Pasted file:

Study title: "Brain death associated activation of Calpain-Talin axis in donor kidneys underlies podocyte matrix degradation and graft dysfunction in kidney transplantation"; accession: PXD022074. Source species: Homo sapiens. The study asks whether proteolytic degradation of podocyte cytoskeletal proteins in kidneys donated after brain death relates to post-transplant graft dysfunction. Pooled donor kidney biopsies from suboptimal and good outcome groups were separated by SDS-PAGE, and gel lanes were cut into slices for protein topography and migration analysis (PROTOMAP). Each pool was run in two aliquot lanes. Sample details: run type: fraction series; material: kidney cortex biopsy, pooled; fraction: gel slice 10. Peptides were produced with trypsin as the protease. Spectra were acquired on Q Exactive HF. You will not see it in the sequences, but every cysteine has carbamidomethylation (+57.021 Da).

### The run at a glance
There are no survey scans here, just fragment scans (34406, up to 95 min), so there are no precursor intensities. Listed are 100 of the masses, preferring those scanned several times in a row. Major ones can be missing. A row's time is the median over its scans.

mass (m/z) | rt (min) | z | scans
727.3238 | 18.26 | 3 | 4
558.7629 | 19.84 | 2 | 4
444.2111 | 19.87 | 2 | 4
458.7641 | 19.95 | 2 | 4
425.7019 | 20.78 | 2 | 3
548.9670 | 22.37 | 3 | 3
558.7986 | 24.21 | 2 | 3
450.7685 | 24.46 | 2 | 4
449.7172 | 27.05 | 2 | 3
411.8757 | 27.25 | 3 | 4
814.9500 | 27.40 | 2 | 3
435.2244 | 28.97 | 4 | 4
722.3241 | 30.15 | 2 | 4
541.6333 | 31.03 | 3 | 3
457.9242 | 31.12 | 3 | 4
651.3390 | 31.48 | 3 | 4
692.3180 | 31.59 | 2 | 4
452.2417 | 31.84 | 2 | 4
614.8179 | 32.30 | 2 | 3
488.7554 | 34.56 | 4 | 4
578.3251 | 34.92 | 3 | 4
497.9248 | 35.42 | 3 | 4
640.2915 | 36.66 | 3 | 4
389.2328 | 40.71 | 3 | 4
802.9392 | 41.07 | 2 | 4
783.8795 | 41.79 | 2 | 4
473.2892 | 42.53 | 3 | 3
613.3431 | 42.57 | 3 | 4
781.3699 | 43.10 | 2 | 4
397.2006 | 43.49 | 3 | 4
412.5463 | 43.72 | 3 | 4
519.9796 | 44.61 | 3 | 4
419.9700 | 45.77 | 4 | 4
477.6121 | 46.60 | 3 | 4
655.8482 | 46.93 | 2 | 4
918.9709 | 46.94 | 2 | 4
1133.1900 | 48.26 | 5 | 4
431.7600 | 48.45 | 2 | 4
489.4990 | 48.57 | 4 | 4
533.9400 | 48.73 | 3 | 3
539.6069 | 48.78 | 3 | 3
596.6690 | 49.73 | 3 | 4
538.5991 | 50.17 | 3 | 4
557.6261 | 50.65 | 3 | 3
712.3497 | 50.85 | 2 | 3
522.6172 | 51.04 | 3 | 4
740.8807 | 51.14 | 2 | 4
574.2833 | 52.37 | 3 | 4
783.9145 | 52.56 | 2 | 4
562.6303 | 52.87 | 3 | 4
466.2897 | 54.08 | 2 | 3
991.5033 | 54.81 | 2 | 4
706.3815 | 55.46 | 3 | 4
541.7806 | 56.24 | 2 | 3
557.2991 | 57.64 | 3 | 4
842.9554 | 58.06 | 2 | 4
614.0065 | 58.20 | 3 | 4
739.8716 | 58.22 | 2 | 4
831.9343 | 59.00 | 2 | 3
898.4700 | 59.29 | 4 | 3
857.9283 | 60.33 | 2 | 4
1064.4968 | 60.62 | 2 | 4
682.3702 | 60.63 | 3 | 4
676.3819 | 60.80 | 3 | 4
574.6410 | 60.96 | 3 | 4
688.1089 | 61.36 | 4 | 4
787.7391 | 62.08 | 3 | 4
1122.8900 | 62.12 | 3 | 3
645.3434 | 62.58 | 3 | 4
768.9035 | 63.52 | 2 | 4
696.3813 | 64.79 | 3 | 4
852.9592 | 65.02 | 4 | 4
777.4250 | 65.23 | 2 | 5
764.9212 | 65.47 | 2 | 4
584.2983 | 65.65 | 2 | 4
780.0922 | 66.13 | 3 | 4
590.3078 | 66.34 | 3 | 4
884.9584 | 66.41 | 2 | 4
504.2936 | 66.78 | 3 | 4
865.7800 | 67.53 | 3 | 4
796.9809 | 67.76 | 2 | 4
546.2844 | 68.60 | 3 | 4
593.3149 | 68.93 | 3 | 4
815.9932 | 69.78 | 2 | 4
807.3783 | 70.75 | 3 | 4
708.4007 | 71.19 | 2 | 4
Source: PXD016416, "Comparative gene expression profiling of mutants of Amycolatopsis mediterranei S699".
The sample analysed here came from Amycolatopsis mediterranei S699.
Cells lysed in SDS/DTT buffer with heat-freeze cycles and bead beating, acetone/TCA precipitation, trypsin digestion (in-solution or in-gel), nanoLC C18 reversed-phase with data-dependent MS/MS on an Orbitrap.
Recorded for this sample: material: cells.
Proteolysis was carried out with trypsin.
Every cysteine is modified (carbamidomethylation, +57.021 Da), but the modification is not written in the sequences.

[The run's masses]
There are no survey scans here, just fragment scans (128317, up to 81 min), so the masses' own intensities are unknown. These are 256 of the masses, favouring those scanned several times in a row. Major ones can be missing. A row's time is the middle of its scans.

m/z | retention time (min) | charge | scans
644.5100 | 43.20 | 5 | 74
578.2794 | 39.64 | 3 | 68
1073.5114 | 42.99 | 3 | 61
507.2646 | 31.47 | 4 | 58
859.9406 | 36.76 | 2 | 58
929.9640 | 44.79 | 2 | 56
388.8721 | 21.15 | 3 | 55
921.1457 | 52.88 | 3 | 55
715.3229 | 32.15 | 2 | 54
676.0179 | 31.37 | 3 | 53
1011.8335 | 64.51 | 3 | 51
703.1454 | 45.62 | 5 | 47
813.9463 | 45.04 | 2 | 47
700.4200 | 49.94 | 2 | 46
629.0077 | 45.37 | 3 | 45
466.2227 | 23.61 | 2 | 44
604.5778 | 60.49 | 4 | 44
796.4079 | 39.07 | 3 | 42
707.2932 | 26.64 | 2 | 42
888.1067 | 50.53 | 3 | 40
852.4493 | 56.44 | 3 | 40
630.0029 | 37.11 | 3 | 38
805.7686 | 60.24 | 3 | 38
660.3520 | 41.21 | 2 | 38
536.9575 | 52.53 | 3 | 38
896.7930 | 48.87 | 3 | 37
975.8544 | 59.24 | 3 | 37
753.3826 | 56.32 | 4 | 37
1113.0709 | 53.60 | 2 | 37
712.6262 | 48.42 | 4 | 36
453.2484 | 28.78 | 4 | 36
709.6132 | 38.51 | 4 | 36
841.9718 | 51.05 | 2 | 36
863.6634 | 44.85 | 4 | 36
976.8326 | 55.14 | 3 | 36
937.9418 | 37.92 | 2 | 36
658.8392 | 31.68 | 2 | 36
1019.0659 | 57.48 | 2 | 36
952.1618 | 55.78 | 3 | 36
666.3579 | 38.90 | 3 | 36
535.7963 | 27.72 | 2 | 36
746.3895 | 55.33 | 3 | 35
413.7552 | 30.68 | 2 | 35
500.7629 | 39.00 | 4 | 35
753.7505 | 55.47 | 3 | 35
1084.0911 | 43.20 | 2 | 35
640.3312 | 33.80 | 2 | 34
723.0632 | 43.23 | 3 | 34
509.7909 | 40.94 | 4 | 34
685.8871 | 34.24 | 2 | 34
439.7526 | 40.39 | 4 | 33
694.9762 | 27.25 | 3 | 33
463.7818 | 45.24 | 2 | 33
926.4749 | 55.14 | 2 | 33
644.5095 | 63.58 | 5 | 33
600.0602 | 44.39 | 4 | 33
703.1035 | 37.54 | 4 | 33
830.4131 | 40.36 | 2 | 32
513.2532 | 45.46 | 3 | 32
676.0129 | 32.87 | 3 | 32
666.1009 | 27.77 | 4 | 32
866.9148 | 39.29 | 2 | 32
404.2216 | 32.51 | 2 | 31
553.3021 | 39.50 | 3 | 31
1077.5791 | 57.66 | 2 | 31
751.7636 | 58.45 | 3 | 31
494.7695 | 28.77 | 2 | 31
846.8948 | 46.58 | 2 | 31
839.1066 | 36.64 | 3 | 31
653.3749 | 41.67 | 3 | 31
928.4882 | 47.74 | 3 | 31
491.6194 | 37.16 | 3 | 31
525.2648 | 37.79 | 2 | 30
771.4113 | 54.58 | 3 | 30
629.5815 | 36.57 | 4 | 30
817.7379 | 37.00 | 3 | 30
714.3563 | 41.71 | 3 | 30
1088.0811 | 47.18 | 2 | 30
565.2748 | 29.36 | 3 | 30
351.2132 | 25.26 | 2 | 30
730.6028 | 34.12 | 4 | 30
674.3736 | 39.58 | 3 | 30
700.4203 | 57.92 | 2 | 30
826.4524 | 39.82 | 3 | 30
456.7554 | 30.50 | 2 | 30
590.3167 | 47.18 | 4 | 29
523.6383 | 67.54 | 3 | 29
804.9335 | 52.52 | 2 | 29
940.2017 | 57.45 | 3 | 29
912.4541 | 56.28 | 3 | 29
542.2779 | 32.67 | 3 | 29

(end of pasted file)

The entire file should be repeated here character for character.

Study title: "Brain death associated activation of Calpain-Talin axis in donor kidneys underlies podocyte matrix degradation and graft dysfunction in kidney transplantation"; accession: PXD022074. Source species: Homo sapiens. The study asks whether proteolytic degradation of podocyte cytoskeletal proteins in kidneys donated after brain death relates to post-transplant graft dysfunction. Pooled donor kidney biopsies from suboptimal and good outcome groups were separated by SDS-PAGE, and gel lanes were cut into slices for protein topography and migration analysis (PROTOMAP). Each pool was run in two aliquot lanes. Sample details: run type: fraction series; material: kidney cortex biopsy, pooled; fraction: gel slice 10. Peptides were produced with trypsin as the protease. Spectra were acquired on Q Exactive HF. You will not see it in the sequences, but every cysteine has carbamidomethylation (+57.021 Da).

### The run at a glance
There are no survey scans here, just fragment scans (34406, up to 95 min), so there are no precursor intensities. Listed are 100 of the masses, preferring those scanned several times in a row. Major ones can be missing. A row's time is the median over its scans.

mass (m/z) | rt (min) | z | scans
727.3238 | 18.26 | 3 | 4
558.7629 | 19.84 | 2 | 4
444.2111 | 19.87 | 2 | 4
458.7641 | 19.95 | 2 | 4
425.7019 | 20.78 | 2 | 3
548.9670 | 22.37 | 3 | 3
558.7986 | 24.21 | 2 | 3
450.7685 | 24.46 | 2 | 4
449.7172 | 27.05 | 2 | 3
411.8757 | 27.25 | 3 | 4
814.9500 | 27.40 | 2 | 3
435.2244 | 28.97 | 4 | 4
722.3241 | 30.15 | 2 | 4
541.6333 | 31.03 | 3 | 3
457.9242 | 31.12 | 3 | 4
651.3390 | 31.48 | 3 | 4
692.3180 | 31.59 | 2 | 4
452.2417 | 31.84 | 2 | 4
614.8179 | 32.30 | 2 | 3
488.7554 | 34.56 | 4 | 4
578.3251 | 34.92 | 3 | 4
497.9248 | 35.42 | 3 | 4
640.2915 | 36.66 | 3 | 4
389.2328 | 40.71 | 3 | 4
802.9392 | 41.07 | 2 | 4
783.8795 | 41.79 | 2 | 4
473.2892 | 42.53 | 3 | 3
613.3431 | 42.57 | 3 | 4
781.3699 | 43.10 | 2 | 4
397.2006 | 43.49 | 3 | 4
412.5463 | 43.72 | 3 | 4
519.9796 | 44.61 | 3 | 4
419.9700 | 45.77 | 4 | 4
477.6121 | 46.60 | 3 | 4
655.8482 | 46.93 | 2 | 4
918.9709 | 46.94 | 2 | 4
1133.1900 | 48.26 | 5 | 4
431.7600 | 48.45 | 2 | 4
489.4990 | 48.57 | 4 | 4
533.9400 | 48.73 | 3 | 3
539.6069 | 48.78 | 3 | 3
596.6690 | 49.73 | 3 | 4
538.5991 | 50.17 | 3 | 4
557.6261 | 50.65 | 3 | 3
712.3497 | 50.85 | 2 | 3
522.6172 | 51.04 | 3 | 4
740.8807 | 51.14 | 2 | 4
574.2833 | 52.37 | 3 | 4
783.9145 | 52.56 | 2 | 4
562.6303 | 52.87 | 3 | 4
466.2897 | 54.08 | 2 | 3
991.5033 | 54.81 | 2 | 4
706.3815 | 55.46 | 3 | 4
541.7806 | 56.24 | 2 | 3
557.2991 | 57.64 | 3 | 4
842.9554 | 58.06 | 2 | 4
614.0065 | 58.20 | 3 | 4
739.8716 | 58.22 | 2 | 4
831.9343 | 59.00 | 2 | 3
898.4700 | 59.29 | 4 | 3
857.9283 | 60.33 | 2 | 4
1064.4968 | 60.62 | 2 | 4
682.3702 | 60.63 | 3 | 4
676.3819 | 60.80 | 3 | 4
574.6410 | 60.96 | 3 | 4
688.1089 | 61.36 | 4 | 4
787.7391 | 62.08 | 3 | 4
1122.8900 | 62.12 | 3 | 3
645.3434 | 62.58 | 3 | 4
768.9035 | 63.52 | 2 | 4
696.3813 | 64.79 | 3 | 4
852.9592 | 65.02 | 4 | 4
777.4250 | 65.23 | 2 | 5
764.9212 | 65.47 | 2 | 4
584.2983 | 65.65 | 2 | 4
780.0922 | 66.13 | 3 | 4
590.3078 | 66.34 | 3 | 4
884.9584 | 66.41 | 2 | 4
504.2936 | 66.78 | 3 | 4
865.7800 | 67.53 | 3 | 4
796.9809 | 67.76 | 2 | 4
546.2844 | 68.60 | 3 | 4
593.3149 | 68.93 | 3 | 4
815.9932 | 69.78 | 2 | 4
807.3783 | 70.75 | 3 | 4
708.4007 | 71.19 | 2 | 4
Source: PXD016416, "Comparative gene expression profiling of mutants of Amycolatopsis mediterranei S699".
The sample analysed here came from Amycolatopsis mediterranei S699.
Cells lysed in SDS/DTT buffer with heat-freeze cycles and bead beating, acetone/TCA precipitation, trypsin digestion (in-solution or in-gel), nanoLC C18 reversed-phase with data-dependent MS/MS on an Orbitrap.
Recorded for this sample: material: cells.
Proteolysis was carried out with trypsin.
Every cysteine is modified (carbamidomethylation, +57.021 Da), but the modification is not written in the sequences.

[The run's masses]
There are no survey scans here, just fragment scans (128317, up to 81 min), so the masses' own intensities are unknown. These are 256 of the masses, favouring those scanned several times in a row. Major ones can be missing. A row's time is the middle of its scans.

m/z | retention time (min) | charge | scans
644.5100 | 43.20 | 5 | 74
578.2794 | 39.64 | 3 | 68
1073.5114 | 42.99 | 3 | 61
507.2646 | 31.47 | 4 | 58
859.9406 | 36.76 | 2 | 58
929.9640 | 44.79 | 2 | 56
388.8721 | 21.15 | 3 | 55
921.1457 | 52.88 | 3 | 55
715.3229 | 32.15 | 2 | 54
676.0179 | 31.37 | 3 | 53
1011.8335 | 64.51 | 3 | 51
703.1454 | 45.62 | 5 | 47
813.9463 | 45.04 | 2 | 47
700.4200 | 49.94 | 2 | 46
629.0077 | 45.37 | 3 | 45
466.2227 | 23.61 | 2 | 44
604.5778 | 60.49 | 4 | 44
796.4079 | 39.07 | 3 | 42
707.2932 | 26.64 | 2 | 42
888.1067 | 50.53 | 3 | 40
852.4493 | 56.44 | 3 | 40
630.0029 | 37.11 | 3 | 38
805.7686 | 60.24 | 3 | 38
660.3520 | 41.21 | 2 | 38
536.9575 | 52.53 | 3 | 38
896.7930 | 48.87 | 3 | 37
975.8544 | 59.24 | 3 | 37
753.3826 | 56.32 | 4 | 37
1113.0709 | 53.60 | 2 | 37
712.6262 | 48.42 | 4 | 36
453.2484 | 28.78 | 4 | 36
709.6132 | 38.51 | 4 | 36
841.9718 | 51.05 | 2 | 36
863.6634 | 44.85 | 4 | 36
976.8326 | 55.14 | 3 | 36
937.9418 | 37.92 | 2 | 36
658.8392 | 31.68 | 2 | 36
1019.0659 | 57.48 | 2 | 36
952.1618 | 55.78 | 3 | 36
666.3579 | 38.90 | 3 | 36
535.7963 | 27.72 | 2 | 36
746.3895 | 55.33 | 3 | 35
413.7552 | 30.68 | 2 | 35
500.7629 | 39.00 | 4 | 35
753.7505 | 55.47 | 3 | 35
1084.0911 | 43.20 | 2 | 35
640.3312 | 33.80 | 2 | 34
723.0632 | 43.23 | 3 | 34
509.7909 | 40.94 | 4 | 34
685.8871 | 34.24 | 2 | 34
439.7526 | 40.39 | 4 | 33
694.9762 | 27.25 | 3 | 33
463.7818 | 45.24 | 2 | 33
926.4749 | 55.14 | 2 | 33
644.5095 | 63.58 | 5 | 33
600.0602 | 44.39 | 4 | 33
703.1035 | 37.54 | 4 | 33
830.4131 | 40.36 | 2 | 32
513.2532 | 45.46 | 3 | 32
676.0129 | 32.87 | 3 | 32
666.1009 | 27.77 | 4 | 32
866.9148 | 39.29 | 2 | 32
404.2216 | 32.51 | 2 | 31
553.3021 | 39.50 | 3 | 31
1077.5791 | 57.66 | 2 | 31
751.7636 | 58.45 | 3 | 31
494.7695 | 28.77 | 2 | 31
846.8948 | 46.58 | 2 | 31
839.1066 | 36.64 | 3 | 31
653.3749 | 41.67 | 3 | 31
928.4882 | 47.74 | 3 | 31
491.6194 | 37.16 | 3 | 31
525.2648 | 37.79 | 2 | 30
771.4113 | 54.58 | 3 | 30
629.5815 | 36.57 | 4 | 30
817.7379 | 37.00 | 3 | 30
714.3563 | 41.71 | 3 | 30
1088.0811 | 47.18 | 2 | 30
565.2748 | 29.36 | 3 | 30
351.2132 | 25.26 | 2 | 30
730.6028 | 34.12 | 4 | 30
674.3736 | 39.58 | 3 | 30
700.4203 | 57.92 | 2 | 30
826.4524 | 39.82 | 3 | 30
456.7554 | 30.50 | 2 | 30
590.3167 | 47.18 | 4 | 29
523.6383 | 67.54 | 3 | 29
804.9335 | 52.52 | 2 | 29
940.2017 | 57.45 | 3 | 29
912.4541 | 56.28 | 3 | 29
542.2779 | 32.67 | 3 | 29